Content Regulation / Censorship, Hate Speech, National Security
Government of Kazakhstan v. Respublika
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The High Court of Uttarakhand held that the mere leveling of false allegations against the government or its functionaries cannot be sedition, unless it incites violence and disturbs public peace. The Chief Minister of Uttarakhand brought the case in response to a video posted on social media by journalist Umesh Kumar Sharma, which alleged the minister was engaged in corruption. Although some of the allegations were proven false, the Court rejected the State’s argument that Kumar intentionally spread lies to foment hatred against the Government. The Court affirmed that criticism of government action, even when strongly worded, is consistent with the fundamental right of freedom of speech and expression. The judge further emphasized that in a democracy, dissent should always be respected.
On June 24, 2020, Mr. Umesh Kumar Sharma, a journalist, uploaded a video on a social media page, showing documents on a computer screen with certain bank accounts allegedly belonging to Dr. Harender Singh Rawat and his wife Ms. Savita Rawat. The petitioner asserted that Mr. Amratesh Singh Chauhan had deposited money in the bank accounts of Mr. Harender Singh Rawat and Mrs. Savita Rawat for paying the Chief Minister of Uttrakhand, Mr. Trivendra Singh Rawat, which was taken by him as a bribe for appointing Mr. Amratesh Chauhan as President of the Cow Sewa Commission. In the video, the petitioner also claimed that Mrs. Savita Rawat was the real sister of the wife of the Chief Minister of Uttarakhand.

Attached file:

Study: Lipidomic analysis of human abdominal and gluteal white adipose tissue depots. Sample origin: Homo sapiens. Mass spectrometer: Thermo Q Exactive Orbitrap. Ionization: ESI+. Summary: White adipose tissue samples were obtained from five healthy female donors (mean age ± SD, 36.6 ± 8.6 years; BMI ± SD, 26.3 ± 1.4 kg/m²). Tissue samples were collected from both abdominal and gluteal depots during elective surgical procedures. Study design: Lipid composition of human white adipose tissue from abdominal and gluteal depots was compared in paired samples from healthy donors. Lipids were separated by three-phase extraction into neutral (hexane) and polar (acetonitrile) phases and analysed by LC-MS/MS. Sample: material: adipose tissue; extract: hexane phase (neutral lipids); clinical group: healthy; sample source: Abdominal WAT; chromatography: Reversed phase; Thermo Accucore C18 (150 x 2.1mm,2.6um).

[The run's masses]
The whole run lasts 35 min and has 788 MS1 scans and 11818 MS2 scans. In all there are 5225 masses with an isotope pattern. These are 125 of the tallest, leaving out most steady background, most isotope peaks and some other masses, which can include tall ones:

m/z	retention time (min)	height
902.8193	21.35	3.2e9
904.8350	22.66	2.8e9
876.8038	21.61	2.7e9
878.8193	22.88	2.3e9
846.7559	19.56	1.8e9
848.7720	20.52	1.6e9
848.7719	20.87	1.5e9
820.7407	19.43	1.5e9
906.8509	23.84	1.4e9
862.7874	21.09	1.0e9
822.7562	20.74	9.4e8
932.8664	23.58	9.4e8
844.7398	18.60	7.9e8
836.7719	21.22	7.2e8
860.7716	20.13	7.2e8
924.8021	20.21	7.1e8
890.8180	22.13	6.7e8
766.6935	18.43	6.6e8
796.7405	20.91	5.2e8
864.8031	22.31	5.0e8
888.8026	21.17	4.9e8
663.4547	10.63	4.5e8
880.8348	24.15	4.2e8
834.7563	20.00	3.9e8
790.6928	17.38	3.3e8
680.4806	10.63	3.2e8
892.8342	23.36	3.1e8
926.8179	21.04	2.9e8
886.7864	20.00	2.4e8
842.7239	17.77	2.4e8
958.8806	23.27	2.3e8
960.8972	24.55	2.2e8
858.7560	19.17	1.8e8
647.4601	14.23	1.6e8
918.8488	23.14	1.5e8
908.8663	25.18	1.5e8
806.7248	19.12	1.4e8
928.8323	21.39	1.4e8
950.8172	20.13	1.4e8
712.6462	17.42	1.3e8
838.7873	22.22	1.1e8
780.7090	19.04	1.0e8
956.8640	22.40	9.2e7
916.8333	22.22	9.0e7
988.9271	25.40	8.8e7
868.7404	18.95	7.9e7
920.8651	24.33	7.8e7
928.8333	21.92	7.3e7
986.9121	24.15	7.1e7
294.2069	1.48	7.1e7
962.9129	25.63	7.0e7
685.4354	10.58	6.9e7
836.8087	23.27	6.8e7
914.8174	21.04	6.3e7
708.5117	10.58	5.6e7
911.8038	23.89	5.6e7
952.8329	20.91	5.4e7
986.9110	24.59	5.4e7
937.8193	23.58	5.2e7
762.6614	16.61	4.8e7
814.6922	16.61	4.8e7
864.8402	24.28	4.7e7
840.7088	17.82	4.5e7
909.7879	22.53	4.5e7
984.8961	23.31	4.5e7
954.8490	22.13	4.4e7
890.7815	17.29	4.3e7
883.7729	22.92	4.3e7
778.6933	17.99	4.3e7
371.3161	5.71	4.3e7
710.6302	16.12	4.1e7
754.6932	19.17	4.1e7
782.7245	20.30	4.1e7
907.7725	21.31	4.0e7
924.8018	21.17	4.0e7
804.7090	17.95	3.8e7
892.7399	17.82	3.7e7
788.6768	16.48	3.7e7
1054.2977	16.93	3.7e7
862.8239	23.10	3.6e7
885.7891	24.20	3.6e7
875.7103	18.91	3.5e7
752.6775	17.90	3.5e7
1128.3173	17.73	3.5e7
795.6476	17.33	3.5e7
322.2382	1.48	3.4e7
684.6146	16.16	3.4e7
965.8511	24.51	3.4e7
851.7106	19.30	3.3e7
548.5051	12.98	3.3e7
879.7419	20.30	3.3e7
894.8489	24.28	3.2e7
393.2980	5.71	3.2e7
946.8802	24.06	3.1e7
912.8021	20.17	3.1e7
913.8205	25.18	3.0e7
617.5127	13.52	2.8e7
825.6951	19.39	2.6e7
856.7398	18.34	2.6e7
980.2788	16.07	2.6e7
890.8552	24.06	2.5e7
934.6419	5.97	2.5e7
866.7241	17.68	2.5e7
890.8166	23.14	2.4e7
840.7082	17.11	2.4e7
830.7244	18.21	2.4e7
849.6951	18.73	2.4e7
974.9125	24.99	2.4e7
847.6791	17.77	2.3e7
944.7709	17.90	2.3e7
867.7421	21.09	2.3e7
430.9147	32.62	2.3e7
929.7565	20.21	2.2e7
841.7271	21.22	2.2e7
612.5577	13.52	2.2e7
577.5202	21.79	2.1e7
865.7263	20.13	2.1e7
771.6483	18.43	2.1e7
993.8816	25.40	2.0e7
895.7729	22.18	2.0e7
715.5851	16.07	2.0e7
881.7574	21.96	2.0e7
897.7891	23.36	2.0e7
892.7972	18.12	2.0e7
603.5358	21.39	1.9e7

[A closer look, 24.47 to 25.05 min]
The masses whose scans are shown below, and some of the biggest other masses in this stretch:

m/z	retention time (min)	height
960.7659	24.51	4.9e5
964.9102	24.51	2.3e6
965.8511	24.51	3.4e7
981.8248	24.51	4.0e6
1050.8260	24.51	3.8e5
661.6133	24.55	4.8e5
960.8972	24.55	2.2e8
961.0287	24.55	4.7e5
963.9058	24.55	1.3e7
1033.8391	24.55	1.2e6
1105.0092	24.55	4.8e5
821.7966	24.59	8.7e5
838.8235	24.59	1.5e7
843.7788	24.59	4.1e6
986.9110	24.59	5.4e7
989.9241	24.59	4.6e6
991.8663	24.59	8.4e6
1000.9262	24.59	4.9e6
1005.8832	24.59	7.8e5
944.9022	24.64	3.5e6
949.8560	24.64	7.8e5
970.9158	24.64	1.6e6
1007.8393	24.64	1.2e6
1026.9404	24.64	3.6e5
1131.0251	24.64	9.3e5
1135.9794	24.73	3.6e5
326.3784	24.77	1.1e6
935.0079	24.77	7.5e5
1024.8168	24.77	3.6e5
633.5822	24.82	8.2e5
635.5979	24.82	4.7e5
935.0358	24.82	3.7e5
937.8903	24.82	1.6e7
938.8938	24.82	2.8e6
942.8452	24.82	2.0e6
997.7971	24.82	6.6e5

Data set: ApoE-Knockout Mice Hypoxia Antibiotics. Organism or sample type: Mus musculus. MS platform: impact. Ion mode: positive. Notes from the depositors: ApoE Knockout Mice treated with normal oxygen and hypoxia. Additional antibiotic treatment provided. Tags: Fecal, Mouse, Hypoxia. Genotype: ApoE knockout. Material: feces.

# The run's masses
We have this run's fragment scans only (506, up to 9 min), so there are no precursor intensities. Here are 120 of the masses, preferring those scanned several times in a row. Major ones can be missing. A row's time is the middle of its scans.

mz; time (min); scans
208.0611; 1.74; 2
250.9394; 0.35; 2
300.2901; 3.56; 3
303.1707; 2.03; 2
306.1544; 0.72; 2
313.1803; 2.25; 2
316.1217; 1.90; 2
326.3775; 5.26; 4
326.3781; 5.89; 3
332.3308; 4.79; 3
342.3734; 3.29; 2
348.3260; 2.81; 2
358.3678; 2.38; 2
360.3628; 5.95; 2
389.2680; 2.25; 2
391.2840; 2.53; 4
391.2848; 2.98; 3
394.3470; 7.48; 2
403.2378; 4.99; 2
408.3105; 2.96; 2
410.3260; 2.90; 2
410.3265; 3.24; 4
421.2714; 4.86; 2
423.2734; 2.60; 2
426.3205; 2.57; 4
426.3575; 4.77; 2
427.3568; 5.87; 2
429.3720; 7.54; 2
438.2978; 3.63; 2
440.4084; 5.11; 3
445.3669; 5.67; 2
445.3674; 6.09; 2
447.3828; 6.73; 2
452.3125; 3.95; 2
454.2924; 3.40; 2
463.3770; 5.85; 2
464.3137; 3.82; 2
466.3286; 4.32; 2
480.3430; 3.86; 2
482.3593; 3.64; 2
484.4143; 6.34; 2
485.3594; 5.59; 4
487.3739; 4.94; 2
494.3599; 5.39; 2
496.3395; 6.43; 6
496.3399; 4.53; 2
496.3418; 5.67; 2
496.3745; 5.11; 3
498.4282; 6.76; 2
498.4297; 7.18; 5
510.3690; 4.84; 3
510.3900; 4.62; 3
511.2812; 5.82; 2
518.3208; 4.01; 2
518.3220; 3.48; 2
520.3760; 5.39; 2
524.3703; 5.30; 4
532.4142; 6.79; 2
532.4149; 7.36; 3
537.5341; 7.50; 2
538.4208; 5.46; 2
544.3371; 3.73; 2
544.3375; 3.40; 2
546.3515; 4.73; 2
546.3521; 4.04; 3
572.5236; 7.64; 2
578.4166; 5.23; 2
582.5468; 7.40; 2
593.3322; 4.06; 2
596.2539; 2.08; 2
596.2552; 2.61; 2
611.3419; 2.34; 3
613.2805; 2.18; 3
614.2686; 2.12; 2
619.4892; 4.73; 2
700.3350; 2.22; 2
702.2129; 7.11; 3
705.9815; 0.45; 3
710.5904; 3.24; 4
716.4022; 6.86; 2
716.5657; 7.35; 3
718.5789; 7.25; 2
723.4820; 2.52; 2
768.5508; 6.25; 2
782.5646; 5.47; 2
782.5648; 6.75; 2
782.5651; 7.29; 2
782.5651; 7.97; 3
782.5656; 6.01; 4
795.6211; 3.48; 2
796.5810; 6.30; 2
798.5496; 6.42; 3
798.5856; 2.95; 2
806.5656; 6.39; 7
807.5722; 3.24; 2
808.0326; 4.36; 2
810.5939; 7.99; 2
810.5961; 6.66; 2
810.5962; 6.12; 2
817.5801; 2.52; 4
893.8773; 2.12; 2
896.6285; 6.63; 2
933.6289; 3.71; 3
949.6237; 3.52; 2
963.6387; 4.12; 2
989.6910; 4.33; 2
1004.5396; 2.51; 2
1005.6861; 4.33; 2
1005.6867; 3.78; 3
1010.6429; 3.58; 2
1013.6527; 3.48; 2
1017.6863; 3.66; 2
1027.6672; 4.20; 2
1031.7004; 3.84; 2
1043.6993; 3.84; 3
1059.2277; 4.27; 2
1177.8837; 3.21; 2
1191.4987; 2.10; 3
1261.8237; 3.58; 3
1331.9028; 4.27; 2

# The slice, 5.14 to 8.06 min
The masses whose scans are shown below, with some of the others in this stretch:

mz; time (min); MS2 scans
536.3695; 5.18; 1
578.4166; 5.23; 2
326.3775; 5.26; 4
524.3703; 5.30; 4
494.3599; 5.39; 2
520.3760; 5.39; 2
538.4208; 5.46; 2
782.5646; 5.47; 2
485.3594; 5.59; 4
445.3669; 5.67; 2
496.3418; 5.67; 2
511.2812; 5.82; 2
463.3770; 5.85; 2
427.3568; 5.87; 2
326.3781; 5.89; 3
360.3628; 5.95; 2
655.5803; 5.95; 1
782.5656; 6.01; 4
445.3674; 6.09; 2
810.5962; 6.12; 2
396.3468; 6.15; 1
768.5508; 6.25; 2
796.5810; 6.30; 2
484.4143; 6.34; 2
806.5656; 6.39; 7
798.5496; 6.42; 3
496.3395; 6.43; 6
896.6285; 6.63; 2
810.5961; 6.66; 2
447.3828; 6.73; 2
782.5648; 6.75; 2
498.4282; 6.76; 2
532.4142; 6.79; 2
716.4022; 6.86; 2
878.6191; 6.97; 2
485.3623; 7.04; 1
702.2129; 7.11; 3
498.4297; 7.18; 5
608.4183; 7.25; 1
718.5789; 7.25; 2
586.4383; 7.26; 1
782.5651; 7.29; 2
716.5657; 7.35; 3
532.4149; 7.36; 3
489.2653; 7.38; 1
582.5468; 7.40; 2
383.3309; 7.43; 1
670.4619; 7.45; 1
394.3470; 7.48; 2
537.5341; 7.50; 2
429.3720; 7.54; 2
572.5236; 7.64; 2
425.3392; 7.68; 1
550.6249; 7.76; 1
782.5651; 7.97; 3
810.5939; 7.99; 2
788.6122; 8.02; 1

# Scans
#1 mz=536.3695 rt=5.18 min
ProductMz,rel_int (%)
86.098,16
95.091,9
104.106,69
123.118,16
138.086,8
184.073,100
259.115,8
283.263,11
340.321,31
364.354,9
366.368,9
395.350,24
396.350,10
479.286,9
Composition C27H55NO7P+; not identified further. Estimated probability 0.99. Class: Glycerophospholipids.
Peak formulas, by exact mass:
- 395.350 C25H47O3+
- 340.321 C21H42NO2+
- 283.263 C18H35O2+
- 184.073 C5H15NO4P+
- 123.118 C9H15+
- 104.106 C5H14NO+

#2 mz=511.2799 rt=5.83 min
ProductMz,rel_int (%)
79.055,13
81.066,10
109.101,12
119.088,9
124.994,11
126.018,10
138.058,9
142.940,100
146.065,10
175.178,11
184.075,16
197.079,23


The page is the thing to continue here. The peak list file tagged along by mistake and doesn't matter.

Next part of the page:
After the publication of the video, Dr. Harender Singh Rawat requested a police enquiry and stated that he had no connection with the Chief Minister of Uttarakhand. He also stated that his wife Mrs. Savita Rawat was not the sister of the wife of Chief Minister of Uttarakhand and that no money was deposited in his or his family member’s account during demonetization. He requested that the false allegations leveled by the petitioner in the social media publication should be investigated.
A series of first information reports (FIRs) were filed against the petitioner and one of the charges in the FIR was that of section 124-A of Indian Penal Code, 1890. As per the section, “whoever, by words, either spoken or written, or by signs, or by visible representation, or otherwise, brings or attempts to bring into hatred or contempt, or excites or attempts to excite disaffection towards, the Government established by law in India shall be punished with imprisonment for life, to which a fine may be added, or with imprisonment which may extend to three years, to which a fine may be added, or with a fine.